Well I see evidence of that every day. I will not give myself all the praises but it is obvious we are playing our part in bringing down this epidemics.

I think my work here an operator is very important. I am not going to say that 100% we have done all the work but certainly we have done our work and even the calls we receive is important. For the mere fact that we are in a strategic situation where in we collect all the information and then pass it out to the command centre for them to take effective responses signifies our importance. It is not an over statement our work here is challenging but at the end of the day we are happy with ourselves. I want to cast your mind back to the time when we had high number of cases in December but as the months passed we now have fewer cases. We here at Afcom who have been receiving calls have been paying attention to our work. So, I believe our role is very pivotal.

One thing that’s common with this job is hard moment because you as a human even without saying a word when someone calls you and the first thing you hear is wailing or crying you know that something is wrong even without getting the full detail. It is not that ordinary call that you get from family or family to check on you, so hard moment is all part of the work. I must say at the beginning I did find it quite hard because it is not something you get used to. Sitting behind your desk for 7 hours you get calls and it is often sad news that someone is sick or dying. You know the kind of mental picture you get even though you are not at the scene but it is almost like its spontaneous we are humans and we all have emotions. Sometimes even without thinking your emotion creeps up in you and the next thing you find yourself expressing your sympathy to the person because you know it’s sad.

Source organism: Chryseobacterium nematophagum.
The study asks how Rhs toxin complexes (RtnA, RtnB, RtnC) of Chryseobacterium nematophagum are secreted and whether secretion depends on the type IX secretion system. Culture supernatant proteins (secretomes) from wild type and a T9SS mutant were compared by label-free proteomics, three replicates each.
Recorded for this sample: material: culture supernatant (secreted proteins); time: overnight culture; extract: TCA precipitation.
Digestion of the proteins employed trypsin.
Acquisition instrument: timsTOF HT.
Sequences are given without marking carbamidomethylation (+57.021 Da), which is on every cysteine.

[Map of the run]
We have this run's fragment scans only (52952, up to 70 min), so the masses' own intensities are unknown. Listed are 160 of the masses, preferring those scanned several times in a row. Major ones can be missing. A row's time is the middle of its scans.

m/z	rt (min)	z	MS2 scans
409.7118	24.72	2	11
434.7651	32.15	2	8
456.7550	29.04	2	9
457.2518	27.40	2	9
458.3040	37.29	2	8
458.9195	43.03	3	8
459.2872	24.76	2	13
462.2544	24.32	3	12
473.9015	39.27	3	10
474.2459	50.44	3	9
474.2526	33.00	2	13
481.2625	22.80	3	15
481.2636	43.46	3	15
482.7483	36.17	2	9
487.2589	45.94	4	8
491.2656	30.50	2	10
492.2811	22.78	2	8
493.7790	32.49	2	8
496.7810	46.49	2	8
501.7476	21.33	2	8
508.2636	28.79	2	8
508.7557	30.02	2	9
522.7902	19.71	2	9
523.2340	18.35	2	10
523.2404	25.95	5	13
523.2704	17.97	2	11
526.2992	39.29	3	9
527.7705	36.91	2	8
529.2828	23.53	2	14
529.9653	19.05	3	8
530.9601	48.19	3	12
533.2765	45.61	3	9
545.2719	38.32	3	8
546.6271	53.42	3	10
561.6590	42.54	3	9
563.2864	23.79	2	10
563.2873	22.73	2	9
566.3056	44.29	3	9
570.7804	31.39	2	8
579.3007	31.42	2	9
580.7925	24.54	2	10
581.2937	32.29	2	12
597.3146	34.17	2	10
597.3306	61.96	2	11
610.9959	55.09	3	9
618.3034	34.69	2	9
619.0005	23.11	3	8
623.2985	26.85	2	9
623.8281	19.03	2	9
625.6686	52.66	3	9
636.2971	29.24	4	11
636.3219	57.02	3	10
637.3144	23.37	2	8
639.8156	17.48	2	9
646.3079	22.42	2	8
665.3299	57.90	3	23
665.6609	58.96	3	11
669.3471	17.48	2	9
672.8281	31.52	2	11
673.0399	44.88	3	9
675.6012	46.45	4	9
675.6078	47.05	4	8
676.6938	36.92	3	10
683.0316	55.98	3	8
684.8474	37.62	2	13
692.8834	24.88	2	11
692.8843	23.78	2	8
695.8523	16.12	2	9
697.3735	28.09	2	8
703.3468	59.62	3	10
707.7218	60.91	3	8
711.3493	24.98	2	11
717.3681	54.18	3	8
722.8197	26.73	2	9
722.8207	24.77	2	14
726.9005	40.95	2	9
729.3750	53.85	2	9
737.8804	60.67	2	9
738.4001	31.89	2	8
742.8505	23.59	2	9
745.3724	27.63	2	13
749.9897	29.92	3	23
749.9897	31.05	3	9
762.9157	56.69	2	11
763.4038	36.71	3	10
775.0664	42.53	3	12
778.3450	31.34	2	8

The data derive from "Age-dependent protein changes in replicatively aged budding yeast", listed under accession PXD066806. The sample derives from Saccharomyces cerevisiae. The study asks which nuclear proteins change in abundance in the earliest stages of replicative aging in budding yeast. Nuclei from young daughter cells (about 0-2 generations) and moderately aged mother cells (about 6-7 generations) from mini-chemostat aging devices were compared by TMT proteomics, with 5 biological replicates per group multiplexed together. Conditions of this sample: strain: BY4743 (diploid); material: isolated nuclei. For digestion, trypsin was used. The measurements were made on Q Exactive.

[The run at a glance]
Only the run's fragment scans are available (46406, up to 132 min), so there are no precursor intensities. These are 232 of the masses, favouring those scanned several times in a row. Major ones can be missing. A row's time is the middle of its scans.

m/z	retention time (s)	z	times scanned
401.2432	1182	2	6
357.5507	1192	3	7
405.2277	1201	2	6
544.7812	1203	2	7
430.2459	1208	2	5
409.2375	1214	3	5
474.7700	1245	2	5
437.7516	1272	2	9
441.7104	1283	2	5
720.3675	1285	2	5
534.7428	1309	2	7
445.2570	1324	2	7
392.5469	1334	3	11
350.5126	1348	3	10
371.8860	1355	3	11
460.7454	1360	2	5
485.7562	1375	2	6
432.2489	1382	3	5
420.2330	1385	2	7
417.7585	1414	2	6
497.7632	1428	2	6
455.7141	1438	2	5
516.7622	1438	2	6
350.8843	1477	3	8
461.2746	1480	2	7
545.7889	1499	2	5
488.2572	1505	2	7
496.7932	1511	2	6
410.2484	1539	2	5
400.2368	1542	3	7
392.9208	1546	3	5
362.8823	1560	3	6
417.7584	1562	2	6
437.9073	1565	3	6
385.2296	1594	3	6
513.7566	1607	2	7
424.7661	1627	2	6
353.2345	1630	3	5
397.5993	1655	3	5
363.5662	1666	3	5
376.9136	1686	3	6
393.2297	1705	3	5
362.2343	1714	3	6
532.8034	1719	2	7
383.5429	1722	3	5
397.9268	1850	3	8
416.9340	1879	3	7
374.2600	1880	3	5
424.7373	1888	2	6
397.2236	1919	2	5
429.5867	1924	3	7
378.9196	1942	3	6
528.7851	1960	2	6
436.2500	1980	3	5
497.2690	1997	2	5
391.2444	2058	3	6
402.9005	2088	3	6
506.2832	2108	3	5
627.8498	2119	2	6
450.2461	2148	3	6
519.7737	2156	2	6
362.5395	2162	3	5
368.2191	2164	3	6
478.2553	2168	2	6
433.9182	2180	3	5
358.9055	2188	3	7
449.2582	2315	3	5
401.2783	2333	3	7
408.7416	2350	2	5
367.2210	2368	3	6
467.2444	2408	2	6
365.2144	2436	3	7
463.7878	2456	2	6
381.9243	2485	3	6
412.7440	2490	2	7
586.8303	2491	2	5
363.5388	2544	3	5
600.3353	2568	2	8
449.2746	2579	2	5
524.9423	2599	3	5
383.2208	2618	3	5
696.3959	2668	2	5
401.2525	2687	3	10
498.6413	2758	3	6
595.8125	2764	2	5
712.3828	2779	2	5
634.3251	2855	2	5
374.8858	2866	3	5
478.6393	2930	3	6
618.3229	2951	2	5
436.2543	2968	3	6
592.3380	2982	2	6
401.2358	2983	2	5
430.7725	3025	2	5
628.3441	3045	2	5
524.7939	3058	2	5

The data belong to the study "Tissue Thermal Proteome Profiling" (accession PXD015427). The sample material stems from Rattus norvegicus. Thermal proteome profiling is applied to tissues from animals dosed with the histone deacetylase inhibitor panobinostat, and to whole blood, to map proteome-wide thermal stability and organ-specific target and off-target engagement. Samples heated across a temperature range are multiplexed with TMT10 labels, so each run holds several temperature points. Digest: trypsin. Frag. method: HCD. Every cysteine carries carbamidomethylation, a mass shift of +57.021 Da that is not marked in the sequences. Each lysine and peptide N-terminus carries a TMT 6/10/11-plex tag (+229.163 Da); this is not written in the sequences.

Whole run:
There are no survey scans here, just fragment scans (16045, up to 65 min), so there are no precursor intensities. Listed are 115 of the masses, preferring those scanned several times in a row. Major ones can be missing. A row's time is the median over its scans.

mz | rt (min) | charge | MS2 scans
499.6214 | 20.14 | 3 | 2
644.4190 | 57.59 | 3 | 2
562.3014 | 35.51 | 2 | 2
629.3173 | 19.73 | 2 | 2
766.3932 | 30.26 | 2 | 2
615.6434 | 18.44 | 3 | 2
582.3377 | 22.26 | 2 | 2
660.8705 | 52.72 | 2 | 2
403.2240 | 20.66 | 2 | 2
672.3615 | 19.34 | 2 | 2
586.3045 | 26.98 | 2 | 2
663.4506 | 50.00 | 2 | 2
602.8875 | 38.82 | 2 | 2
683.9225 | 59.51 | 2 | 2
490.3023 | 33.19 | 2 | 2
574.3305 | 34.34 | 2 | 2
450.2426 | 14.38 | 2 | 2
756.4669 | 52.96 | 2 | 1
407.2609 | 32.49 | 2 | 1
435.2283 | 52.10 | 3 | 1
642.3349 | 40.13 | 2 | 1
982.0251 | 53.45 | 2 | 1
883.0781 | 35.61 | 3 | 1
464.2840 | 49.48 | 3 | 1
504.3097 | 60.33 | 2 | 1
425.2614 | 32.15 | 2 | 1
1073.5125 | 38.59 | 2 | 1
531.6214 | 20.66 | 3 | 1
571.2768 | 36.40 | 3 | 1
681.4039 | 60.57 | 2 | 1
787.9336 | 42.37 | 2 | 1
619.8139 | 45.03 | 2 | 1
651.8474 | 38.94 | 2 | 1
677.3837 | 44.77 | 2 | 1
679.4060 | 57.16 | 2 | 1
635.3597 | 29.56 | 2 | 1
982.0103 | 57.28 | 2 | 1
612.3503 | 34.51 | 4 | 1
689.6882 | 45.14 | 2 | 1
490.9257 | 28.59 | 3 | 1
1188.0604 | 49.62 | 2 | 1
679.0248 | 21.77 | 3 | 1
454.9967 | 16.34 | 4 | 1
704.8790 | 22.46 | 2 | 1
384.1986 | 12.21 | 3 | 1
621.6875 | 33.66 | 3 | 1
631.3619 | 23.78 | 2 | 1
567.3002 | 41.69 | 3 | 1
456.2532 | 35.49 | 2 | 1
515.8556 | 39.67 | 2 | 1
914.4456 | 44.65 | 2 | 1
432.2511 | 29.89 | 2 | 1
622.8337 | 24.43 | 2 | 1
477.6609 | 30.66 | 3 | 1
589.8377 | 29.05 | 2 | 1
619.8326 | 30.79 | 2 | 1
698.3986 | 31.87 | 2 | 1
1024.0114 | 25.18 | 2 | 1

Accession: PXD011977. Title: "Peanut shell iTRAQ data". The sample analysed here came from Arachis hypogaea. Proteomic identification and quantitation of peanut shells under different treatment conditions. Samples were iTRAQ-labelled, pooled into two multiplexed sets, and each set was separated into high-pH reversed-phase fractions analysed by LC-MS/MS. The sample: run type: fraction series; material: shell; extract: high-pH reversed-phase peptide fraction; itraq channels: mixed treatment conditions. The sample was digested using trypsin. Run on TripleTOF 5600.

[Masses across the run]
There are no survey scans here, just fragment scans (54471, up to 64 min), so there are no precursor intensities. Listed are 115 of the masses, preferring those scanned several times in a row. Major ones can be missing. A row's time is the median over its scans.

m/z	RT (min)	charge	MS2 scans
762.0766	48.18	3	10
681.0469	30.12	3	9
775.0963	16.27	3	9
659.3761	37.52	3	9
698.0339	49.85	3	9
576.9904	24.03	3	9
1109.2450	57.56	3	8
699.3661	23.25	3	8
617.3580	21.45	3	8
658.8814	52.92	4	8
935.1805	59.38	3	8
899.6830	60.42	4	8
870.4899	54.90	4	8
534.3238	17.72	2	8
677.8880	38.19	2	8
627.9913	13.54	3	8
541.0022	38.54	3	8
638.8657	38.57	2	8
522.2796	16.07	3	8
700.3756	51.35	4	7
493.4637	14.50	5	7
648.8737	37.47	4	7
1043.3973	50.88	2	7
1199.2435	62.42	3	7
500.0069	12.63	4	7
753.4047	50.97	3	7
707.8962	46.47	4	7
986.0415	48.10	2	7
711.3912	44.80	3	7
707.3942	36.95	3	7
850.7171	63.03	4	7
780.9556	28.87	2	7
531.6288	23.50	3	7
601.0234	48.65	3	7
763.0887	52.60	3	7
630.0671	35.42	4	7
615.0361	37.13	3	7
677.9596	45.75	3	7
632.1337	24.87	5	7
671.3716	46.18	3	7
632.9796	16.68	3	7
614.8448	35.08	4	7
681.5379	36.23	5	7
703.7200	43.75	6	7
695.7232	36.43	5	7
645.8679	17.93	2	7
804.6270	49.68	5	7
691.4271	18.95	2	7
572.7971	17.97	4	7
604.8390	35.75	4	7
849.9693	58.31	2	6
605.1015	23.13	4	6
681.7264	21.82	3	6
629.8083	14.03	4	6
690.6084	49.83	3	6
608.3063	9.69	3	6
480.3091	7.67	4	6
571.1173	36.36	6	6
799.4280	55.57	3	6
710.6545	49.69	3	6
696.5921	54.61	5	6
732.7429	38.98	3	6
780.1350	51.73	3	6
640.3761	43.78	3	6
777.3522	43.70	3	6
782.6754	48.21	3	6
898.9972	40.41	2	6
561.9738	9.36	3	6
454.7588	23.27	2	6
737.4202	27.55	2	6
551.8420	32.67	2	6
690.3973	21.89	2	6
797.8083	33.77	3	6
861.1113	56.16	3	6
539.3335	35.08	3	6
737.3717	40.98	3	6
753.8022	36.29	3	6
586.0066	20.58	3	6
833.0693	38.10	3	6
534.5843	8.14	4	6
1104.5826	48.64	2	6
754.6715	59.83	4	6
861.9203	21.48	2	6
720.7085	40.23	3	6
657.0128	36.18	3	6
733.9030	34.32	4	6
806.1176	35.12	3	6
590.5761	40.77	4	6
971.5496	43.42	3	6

Ebola is what all Sierra Leoneans are hoping to kick out including our fellow neighbour Guinea and Liberia. We are all fighting to kick out Ebola.

To me I see it as it’s on all of us and we need to get our resources together to get back to our normal ways where children will be able to go to school, business people will be able to plough the rough of the various provinces to the capital bringing goods which will lead to a booming economy.

Everyday has been a new experience for me because I don’t wake up in the morning expecting to answer the same calls. Every call I make is different from the other.